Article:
And entering the city of Lankā, the king afflicted with the fear of Rāma’s arrows, with his pride humbled, was undergoing great torments. And overpowered by the high-souled Rāghava, the king resembled an elephant defeated by a lion or a serpent defeated by Gāruda. And remembering Rāghava’s arrows resembling a comet risen at the universal wreck, and of the splendour of live lightning, the Rākshasa-chief was aggrieved. And seated on a superb golden seat, Rāma, eying the Rākshasas, spoke,—“Forsooth all the austere asceticism I have performed goeth for nothing, for although resembling the redoubtable Indra, I have been overcome by a mortal. And this dire speech of Brahma also reverts to my remembrance,—‘Know thou that thy fear cometh from a human being. Thou art incapable of being slain by deities and Dānavas, Gandharvas, Yakshas, Rākshasas and serpents. But thou hast not asked for immunity from men.’ And I deem even this son of Daçaratha as the occasion of my fear. And I was formerly cursed by that lord of the Ikshwaku line—Anaranya—saying,—‘O worst of Rākshasas, a person shall spring in my race, who, O wicked-minded one, shall slay thee in battle along with thy sons and courtiers and forces and horses and charioteers.’ And I was also cursed by Vedavati, who was formerly outraged by me. And she is (perchance) born as the exalted daughter of Janaka. And what had also been uttered by Umā and Nandiçwara and Rambha and Varuna’s daughter,189 hath come to pass.190 And taking note of this, ye should strive (to the uttermost.) And let the Rākshasas be posted at the gateways, highways, and the walls. And do ye wake up that destroyer of the pride of the deities and the Dānavas—Kumbhakarna, endowed with unparalleled gravity, overwhelmed with the curse of Brahmā”. And seeing himself worsted and Prahasta also slain, that Raksha endowed with dreadful power issued his orders to that fearful force. “Do ye vigilantly guard the gates and mount the wall. And do ye wake up Kumbhakarna come under the sway of slumber. And deprived of his senses through lust, he sleepeth secure. And the Rākshasa sometimes sleepeth nine, seven, ten, or eight months away. Of measureless might he hath slept for nine months. And foremost of all the Rākshasas in fight, that long-armed one shall speedily slay the monkeys as well as the princes. He is a very banner in battle, and the crown of all the Rakshas. But intent on common pleasure, Kubhakarna, with his senses stupified, sleepeth ever. I have been worsted in fierce fight by Rāma; but on Kumbhakarna being awakened, my grief shall go. If he doth not help me in such high peril, what shall I do with his strength resembling the strength of Sakra himself?” Hearing the speech of the lord of the Rākshasas, the Rākshasas, bestirring themselves, went to the abode of Kumbhakarna. And desired by Rāvana, those feeding on flesh and blood went off hurriedly, taking perfumes and wreaths and a mass of food. And entering Kumbhakarna’s charming cave having a wide gateway, measuring a yojana breathing around perfumes of flowers,—those highly powerful ones, pushed off by Kumbhakarna’s breath, with the utmost energy they could summon up stood their ground and entered the cave. And then entering that charming cave having floors paved with gold and gems, those Nairitas endowed with great strength, saw that one of dreadful prowess, lying down. And then they together set about waking up the slumbering Kumbhakarna looking like a hill extended,—and sunk in profound slumber; with his body having its down standing on end; lying down; like a sighing serpent; rolling people191 with his powerful breath,—reposing; possessed of dreadful prowess; having a huge nose; of a person vast as the nether sphere; lying stretched at length; smelling of fat and blood; decked with golden angadas; and waring a diadem endowed with the splendour of the Sun. And (they) saw that subduer of enemies and foremost of Nairitas—Kumbhakarna. And then they piled up Meru-like animals for conferring rare gratification, and heaps of deer and buffaloes and boars. And the Rākshasas made an astounding heap of rice. And then the enemies of the immortals put up before Kumbhakarna jars of blood and various kinds of food, and smeared that repressor of foes with excellent sandal, and made him inhale perfumes and the aroma of wreaths. And they made (the place) rife with the incense of dhupa, and extolled that smiter of enemies. And then the Yātudhānas roared around here and there like clouds. And they winded conchs beaming moon-like. And they incapable of being beaten shouted in full chorus. And the night-rangers shouted and struck at their arms with their hands and began to pull him. And for rousing Kumbhakarna, mighty was the din that they raised. And hearing those loud sounds of conchs and drums and panavas; and those proceeding from persons striking at their arms with their hands; and leonine roars,—rushing on all sides and riving the very heavens,—birds suddenly dropped down. And when the high-souled Kumbhakarna sleeping soundly did not awake at that terrific tumult, the Rākshasas took up Bhushandis192 and maces. And then the Rākshasas, drawing near, smote Kumbhakarna sleeping sweetly in the chest with mountain-peaks, maces and clubs. But the Rākshasas could not stay before Kumbhakarna owing to the hurricane heaving at his breath. Then tightening their cloth193 (about their waist), those Rākshasas of dreadful prowess sounded mridangas and panavas, conchs and kumbhas. And ten thousand Rākshasas together surrounded that one resembling a heap of dark-blue collyrium and fell to rousing him. But albeit assailed with shouts and smit with weapons, he did not wake up. And when they succeeded not in rousing him, they more than ever exerted themselves. And then they smote him with horses and camels, and mules and snakes, rods and lashes and hooks, and with might and main sounded kettledrums and conchs and mridangas. And they struck his body with innumerable huge blocks of wood. And summoning up their dearest energy, they dealt him blows with maces and clubs. And at that mighty uproar, entire Lankā was filled with her woods and hills; yet he did not wake up. And then they simultaneously sounded a thousand kettle-drums beaten with sticks of polished gold. And coming under the sway of the curse,194 when that one sunk in slumber did not wake up, the night-rangers were wrought up with wrath. And overcome with choler, they endowed with dreadful prowess addressed themselves vigorously to awakening him; and others put forth their energy. And others smote the kettle-drums, and others set up loud cries. And others cut off his hair, and others bit his ears. And others poured into his ears a thousand vessels of water. But Kumbhakarna come under the spell of a mighty slumber did not wink. And others—strong ones—armed with poniards (kutas) and maces, made their poniards and maces alight on his person. And struck with sataghnis bound with cords,195 that huge-bodied one did not wake up. And then when a thousand elephants rushed against his body, recovering his consciousness, he awoke. And assailed with mountain-peaks and trees descending on his body, he, without minding those tremendous blows,—on sleep having been dispelled, suddenly got up, yawning,—suffering the pangs of hunger. And then that night-ranger resembling an elephant or a serpent or a mountain-peak, casting about his arms superior in force to the thunder-bolt itself, and opening his deformed mouth like unto that of a mule, yawned (again and again). And as he yawned, his mouth resembling the subterraneous regions, looked like the Sun stationed at the summit of Meru. And that night-ranger possessed of unwieldly strength woke up, yawning. And the breath that he breathed resembled a storm raging in a mountain. And then as he sat up, Kumbhakarna’s form appeared like that of the Destroyer himself at the universal wreck,—intent upon consuming all creatures. And the large eyes of that one, resembling a live flame and endowed with the splendour of lightning, appeared like a pair of glowing planets. And then they pointed unto him all those heaps of edibles, various and profuse,—bears and buffaloes,—and that powerful (Rākshasa) fell to. And hungering, he fed on flesh and athirst, drank blood. And then that enemy of Sakra drank vesselfuls of fat and blood. And concluding that he was replete, the night rangers came up; and bowing down their heads, stood circling him on all sides. And then with his eyes discolored and drooping from drowsiness, he casting his eyes around, addressed those night-rangers. And that foremost of Nairitas cheered all those Nairitas; and surprised at his having been roused,—spoke unto the Rākshasas,—“Why, being honored, have I been awakened by you? Is it well with the king? Or hath any fear sprung up here? Or hath a mighty fear presented itself forsooth from among others; for which I have been speedily awakened by you? This very day will I uproot quite the fear of the sovereign of the Rākshasas. I will split up the great Indra himself,—or make Fire himself give up his heat. One doth not awaken my like for a light cause. Therefore do ye give the real truth of the cause of your awakening me”. Thereat a minister of the king, named Yupāksha, with joined hands said unto that humbler of foes—Kumbhakarna—wrought up with wrath, who was thus speaking,—“No fear anywise springs to us from the Deities. But, O king, a great fear doth cross us, coming from a mortal. And never fear so cometh unto us anywise from Daityas or Dānavas, as it hath arrived from a man, O king. This Lankā hath been hemmed in by monkeys resembling mountains. And terrific is the terror that cometh even from Rāma scorched with fire springing from the ravishment of Sitā. Ere this by a single monkey was this splendid city burnt down. And the prince Aksha hath been slain along with his following and elephants. And that thorn in the sides of deities, that lord of the Rākshasas—Pulasta’s son himself—hath been set free in conflict by Rāghava endowed with the splendour of the Sun,—saying—-’Go thou.’ And what had been done unto the king by neither the gods nor the Daityas nor yet the Dānavas, hath been done by Rāma; and he hath been set free, having come to a pass imperilling his life”. Hearing Yupāksha’s speech and hearing of the defeat of his brother, Kumbhakarna, with his eyes whirling, spoke unto him, saying,—“To day, O Yupāksha, after vanquishing in battle the monkey-army together with Lakshmana and Rāghava, shall I see Rāvana. And I shall regale the Rākshasas with the flesh and blood of the monkeys, and myself drink the blood of Rāma and Lakshmana”. Hearing his words as he haughtily spoke thus with his spirit of insolence magnified by much, that foremost of the Nairita soldiers, Mahodara, with joined hands observed,—“O long-armed one, having at first heard Rāvana’s words and considered their justice or otherwise, thou wilt afterwards defeat the foe in fight”. Hearing Mahodara’s words, the exceedingly energetic and mighty (Kumbhakarna) surrounded by the Rākshasas, prepared to depart. And having roused from his slumbers that one of terrific prowess having dreadful eyes,—the Rākshasas speedily arrived at the residence of the Ten-necked one. And presenting themselves before the Ten-necked one seated on a superb seat, all the night-rangers spoke with joined hands,—“O lord of the Rākshasas, thy brother, Kumbhakarna, hath been roused. Shall he march from there; or wilt thou see him come here?” Thereat, Rāvana, pleased, spoke unto those Rākshasas who had presented themselves,—“I wish to see him here, and do ye honor him fittingly”. Thereat, saying ‘So be it’, the Rākshasas, directed by Rāvana, going back, spoke unto Kumbhakarna,—“That foremost of all the Rākshasas—the king—wisheth to see thee. So mind thou going, and gladden thy brother”. And the irrepressible Kumbhakarna possessed of prodigious prowess, learning the mandate of his brother, saying,—‘So be it,’—rose up from his bed. And washing his face, and having bathed, that one, feeling refreshed and enjoying exceeding exhilaration of spirit,—wishing to drink, urged (the Rākshasas) to bring the nerve-conferring draught. And then the Rākshasas, at the command of Rāvana speedily procured wine and various kinds of viands. And having drunk two thousand vessels (of wine), he prepared to go. And slightly swolen and flushed, Kumbhakarna, attaining access of strength and fire, waxed wroth, and resembled the Doom and Destroyer—Yama himself. And striding to the residence of his brother backed by the Raksha force, Kumbhakarna shook the earth with his tread. And illuming the highway with the splendour of his person, like the thousand-rayed (Sun) discovering the earth with his rays, (Kumbhakarna) went on, engirt around by joined hands resembling wreaths,—like Satakratu196 going to the abode of the Self-sprung. And suddenly seeing that slayer of foes of immeasurable prowess, resembling a mountain-summit,—walking along the highways, the wood-rangers stationed outside (the monkey-camp), along with the leaders of bands, were seized with affright. And then some sought the shelter of Rāma, worthy of being so sought; and some, stricken (with panic), dropped to the earth; and some, suffering (from fear), lied to the cardinal points; and some through stress (of apprehension) lay down on the ground. And seeing that one resembling a very mountain-peak, decked with a diadem, seeming to touch the Sun himself with his energy, of colossal altitude, and wonderful to behold,—the wood-rangers, tormented with fright, began to scamper on all sides.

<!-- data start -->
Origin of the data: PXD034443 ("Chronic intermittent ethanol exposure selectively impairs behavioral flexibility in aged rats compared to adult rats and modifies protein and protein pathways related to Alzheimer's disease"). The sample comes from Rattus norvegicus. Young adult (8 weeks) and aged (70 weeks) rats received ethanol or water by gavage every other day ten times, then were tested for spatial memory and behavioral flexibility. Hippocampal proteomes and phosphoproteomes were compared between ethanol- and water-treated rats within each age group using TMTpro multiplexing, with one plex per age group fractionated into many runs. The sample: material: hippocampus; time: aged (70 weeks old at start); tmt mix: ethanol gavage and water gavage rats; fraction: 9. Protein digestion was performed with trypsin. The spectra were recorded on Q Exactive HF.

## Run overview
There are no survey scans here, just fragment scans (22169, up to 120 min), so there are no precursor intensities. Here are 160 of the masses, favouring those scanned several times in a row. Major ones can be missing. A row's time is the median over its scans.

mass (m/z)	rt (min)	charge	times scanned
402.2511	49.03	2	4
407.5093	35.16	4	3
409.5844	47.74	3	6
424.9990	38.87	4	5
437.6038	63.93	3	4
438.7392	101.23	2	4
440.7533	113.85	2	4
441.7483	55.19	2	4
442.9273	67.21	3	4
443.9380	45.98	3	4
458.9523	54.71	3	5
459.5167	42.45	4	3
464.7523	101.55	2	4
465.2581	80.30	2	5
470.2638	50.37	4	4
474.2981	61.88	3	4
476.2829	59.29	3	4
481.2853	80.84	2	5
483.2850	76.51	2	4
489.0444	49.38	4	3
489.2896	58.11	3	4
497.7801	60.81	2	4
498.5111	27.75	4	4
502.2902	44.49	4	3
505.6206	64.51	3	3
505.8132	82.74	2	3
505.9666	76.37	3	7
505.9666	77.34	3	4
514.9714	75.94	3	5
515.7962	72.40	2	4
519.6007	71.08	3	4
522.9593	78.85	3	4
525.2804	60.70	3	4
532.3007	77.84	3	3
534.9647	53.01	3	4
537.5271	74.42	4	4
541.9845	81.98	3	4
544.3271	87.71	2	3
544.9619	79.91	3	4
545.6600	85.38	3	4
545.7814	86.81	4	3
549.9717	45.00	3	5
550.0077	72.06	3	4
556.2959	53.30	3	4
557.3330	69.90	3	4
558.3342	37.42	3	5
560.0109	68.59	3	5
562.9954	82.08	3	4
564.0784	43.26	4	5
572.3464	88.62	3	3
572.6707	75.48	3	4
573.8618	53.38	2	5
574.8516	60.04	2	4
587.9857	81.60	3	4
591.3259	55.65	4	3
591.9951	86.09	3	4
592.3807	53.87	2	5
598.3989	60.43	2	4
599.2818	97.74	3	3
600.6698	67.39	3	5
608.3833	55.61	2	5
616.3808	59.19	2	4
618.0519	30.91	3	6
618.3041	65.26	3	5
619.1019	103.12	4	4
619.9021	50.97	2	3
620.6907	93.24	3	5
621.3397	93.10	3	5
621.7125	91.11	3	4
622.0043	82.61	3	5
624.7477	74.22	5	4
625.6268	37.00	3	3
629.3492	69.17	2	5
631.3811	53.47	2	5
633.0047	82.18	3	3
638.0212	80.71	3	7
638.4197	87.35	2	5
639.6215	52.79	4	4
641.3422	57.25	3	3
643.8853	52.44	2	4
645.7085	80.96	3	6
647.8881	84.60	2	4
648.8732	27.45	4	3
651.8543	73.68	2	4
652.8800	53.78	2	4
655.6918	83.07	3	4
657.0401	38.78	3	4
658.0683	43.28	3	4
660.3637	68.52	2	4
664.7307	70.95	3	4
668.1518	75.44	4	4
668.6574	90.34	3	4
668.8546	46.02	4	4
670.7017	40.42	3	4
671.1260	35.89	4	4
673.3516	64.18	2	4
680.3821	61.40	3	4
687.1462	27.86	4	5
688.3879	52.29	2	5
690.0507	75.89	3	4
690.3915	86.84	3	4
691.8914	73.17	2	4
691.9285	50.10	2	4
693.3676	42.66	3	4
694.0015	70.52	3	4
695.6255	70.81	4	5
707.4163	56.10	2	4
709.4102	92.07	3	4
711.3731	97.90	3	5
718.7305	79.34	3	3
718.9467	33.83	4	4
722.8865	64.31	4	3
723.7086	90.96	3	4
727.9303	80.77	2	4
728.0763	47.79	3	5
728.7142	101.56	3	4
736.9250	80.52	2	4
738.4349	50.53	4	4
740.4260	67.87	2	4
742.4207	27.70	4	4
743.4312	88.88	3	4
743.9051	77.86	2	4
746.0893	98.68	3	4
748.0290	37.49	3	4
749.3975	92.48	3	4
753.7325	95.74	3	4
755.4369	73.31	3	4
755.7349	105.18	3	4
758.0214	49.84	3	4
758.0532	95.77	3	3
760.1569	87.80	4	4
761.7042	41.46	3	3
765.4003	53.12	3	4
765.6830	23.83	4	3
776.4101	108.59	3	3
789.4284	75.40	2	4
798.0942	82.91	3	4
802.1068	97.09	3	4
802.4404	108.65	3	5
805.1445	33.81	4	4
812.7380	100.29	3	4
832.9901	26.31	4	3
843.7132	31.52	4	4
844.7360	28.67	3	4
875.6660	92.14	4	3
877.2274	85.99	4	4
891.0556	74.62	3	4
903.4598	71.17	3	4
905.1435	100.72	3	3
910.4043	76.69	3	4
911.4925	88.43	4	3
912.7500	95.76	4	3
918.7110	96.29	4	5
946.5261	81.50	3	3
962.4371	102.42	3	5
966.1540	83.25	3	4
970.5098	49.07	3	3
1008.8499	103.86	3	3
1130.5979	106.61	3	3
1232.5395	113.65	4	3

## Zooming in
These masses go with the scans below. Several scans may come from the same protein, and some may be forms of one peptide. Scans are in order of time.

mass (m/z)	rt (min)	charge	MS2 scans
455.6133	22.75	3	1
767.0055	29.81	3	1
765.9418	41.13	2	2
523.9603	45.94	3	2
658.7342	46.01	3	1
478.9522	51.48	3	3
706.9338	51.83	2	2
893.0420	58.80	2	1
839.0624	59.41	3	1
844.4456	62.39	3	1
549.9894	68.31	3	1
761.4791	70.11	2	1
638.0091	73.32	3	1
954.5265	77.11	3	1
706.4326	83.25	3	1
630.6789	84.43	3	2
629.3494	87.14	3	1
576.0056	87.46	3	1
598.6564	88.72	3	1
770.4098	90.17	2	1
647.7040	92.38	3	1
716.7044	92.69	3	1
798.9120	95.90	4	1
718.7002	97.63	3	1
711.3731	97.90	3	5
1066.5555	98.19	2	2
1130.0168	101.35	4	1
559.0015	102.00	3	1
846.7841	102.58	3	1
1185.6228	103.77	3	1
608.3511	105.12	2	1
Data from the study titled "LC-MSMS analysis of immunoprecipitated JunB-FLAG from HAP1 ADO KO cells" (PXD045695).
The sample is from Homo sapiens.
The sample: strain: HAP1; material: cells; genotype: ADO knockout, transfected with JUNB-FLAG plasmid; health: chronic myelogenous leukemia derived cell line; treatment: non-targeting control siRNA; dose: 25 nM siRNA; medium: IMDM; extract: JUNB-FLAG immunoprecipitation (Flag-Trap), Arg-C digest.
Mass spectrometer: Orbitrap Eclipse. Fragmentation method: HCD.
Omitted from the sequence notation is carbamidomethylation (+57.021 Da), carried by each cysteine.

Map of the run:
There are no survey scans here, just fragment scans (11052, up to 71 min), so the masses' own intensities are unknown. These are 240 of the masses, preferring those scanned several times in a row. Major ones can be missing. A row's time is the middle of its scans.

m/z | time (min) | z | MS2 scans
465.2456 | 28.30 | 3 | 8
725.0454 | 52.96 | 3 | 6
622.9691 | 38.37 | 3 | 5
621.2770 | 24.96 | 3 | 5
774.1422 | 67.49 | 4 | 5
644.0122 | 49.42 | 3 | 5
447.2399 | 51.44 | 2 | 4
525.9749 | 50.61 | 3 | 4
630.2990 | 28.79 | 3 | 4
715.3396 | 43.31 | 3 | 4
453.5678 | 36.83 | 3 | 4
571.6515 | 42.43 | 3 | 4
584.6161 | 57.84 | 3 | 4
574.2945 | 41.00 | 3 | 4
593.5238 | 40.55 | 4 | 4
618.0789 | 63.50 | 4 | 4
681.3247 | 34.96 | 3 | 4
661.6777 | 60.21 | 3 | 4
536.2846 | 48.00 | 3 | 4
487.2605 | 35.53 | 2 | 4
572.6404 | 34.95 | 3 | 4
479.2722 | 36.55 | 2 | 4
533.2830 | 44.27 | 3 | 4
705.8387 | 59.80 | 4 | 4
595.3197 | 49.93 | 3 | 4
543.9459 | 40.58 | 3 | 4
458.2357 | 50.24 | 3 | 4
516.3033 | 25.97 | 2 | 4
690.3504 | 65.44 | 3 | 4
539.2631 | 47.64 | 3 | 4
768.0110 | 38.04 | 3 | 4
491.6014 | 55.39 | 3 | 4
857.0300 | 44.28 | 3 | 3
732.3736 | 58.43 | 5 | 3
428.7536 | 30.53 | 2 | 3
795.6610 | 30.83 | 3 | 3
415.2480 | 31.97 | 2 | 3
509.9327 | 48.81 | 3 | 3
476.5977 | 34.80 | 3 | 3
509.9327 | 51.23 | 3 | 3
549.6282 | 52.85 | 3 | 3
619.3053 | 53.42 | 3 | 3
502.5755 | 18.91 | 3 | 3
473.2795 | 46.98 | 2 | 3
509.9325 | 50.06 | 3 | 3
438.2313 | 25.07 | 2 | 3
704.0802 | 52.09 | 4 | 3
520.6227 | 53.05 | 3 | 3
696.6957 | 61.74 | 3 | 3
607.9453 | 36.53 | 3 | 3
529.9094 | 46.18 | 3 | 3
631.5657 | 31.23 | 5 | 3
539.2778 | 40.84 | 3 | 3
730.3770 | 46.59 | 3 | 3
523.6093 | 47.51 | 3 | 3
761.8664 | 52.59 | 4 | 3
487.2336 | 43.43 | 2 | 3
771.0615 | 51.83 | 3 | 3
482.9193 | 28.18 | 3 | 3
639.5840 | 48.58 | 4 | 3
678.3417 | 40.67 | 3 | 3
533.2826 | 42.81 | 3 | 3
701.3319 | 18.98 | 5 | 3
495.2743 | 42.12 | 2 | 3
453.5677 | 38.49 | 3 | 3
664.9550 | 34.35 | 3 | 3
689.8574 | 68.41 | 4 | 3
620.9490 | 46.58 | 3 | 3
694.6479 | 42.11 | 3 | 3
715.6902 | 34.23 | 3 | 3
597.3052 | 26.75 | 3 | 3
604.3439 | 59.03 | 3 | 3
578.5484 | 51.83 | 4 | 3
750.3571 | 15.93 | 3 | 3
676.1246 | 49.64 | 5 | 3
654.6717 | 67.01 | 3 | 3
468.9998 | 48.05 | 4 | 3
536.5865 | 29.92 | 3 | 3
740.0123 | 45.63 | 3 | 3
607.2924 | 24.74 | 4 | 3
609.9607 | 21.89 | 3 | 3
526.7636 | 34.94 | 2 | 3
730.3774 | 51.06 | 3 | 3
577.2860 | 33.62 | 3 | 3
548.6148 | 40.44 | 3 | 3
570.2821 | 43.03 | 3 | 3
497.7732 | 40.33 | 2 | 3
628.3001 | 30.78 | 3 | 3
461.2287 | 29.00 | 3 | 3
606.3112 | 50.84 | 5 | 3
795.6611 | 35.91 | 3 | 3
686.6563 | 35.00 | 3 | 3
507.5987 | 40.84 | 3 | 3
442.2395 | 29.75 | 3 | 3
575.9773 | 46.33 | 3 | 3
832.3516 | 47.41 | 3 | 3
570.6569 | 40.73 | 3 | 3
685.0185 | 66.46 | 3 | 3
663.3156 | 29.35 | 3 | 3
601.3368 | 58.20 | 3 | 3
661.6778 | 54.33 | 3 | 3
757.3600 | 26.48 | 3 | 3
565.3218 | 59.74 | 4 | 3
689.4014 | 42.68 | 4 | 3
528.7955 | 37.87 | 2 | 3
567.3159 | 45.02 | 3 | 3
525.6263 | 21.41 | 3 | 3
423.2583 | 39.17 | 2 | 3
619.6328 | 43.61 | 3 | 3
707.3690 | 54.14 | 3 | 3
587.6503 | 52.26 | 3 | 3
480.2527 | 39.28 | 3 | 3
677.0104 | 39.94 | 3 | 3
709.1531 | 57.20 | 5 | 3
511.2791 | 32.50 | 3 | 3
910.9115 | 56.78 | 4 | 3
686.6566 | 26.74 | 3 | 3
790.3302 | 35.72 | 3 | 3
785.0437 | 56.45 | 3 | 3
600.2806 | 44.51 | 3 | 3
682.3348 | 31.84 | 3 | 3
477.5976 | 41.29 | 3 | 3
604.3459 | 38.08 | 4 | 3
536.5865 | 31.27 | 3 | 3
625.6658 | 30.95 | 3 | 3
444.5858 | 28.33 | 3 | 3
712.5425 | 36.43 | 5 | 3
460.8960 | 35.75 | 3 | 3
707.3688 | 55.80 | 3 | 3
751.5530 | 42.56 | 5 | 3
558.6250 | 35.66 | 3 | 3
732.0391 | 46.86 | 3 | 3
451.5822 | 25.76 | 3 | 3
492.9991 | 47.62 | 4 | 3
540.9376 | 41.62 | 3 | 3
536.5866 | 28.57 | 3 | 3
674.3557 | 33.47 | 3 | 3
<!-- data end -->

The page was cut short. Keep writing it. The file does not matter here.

Punjikasthalā cursed Rāvana that he should come by death if he should use violence on a woman against her inclination. Rāvana had not been cursed by Rambhā herself, but by Nala Kuvera in her interest. ‘Thy head shall be sundered in seven when thou forcest a female against her will.’ Umā had cursed Rāvana that for a woman he should meet with death on the shaking of the peak of Kailaça.—Nandiçwara had cursed him that as he had slighted and scoffed at him, he should find his fate at the hands of the monkeys, being emanations of himself.—T.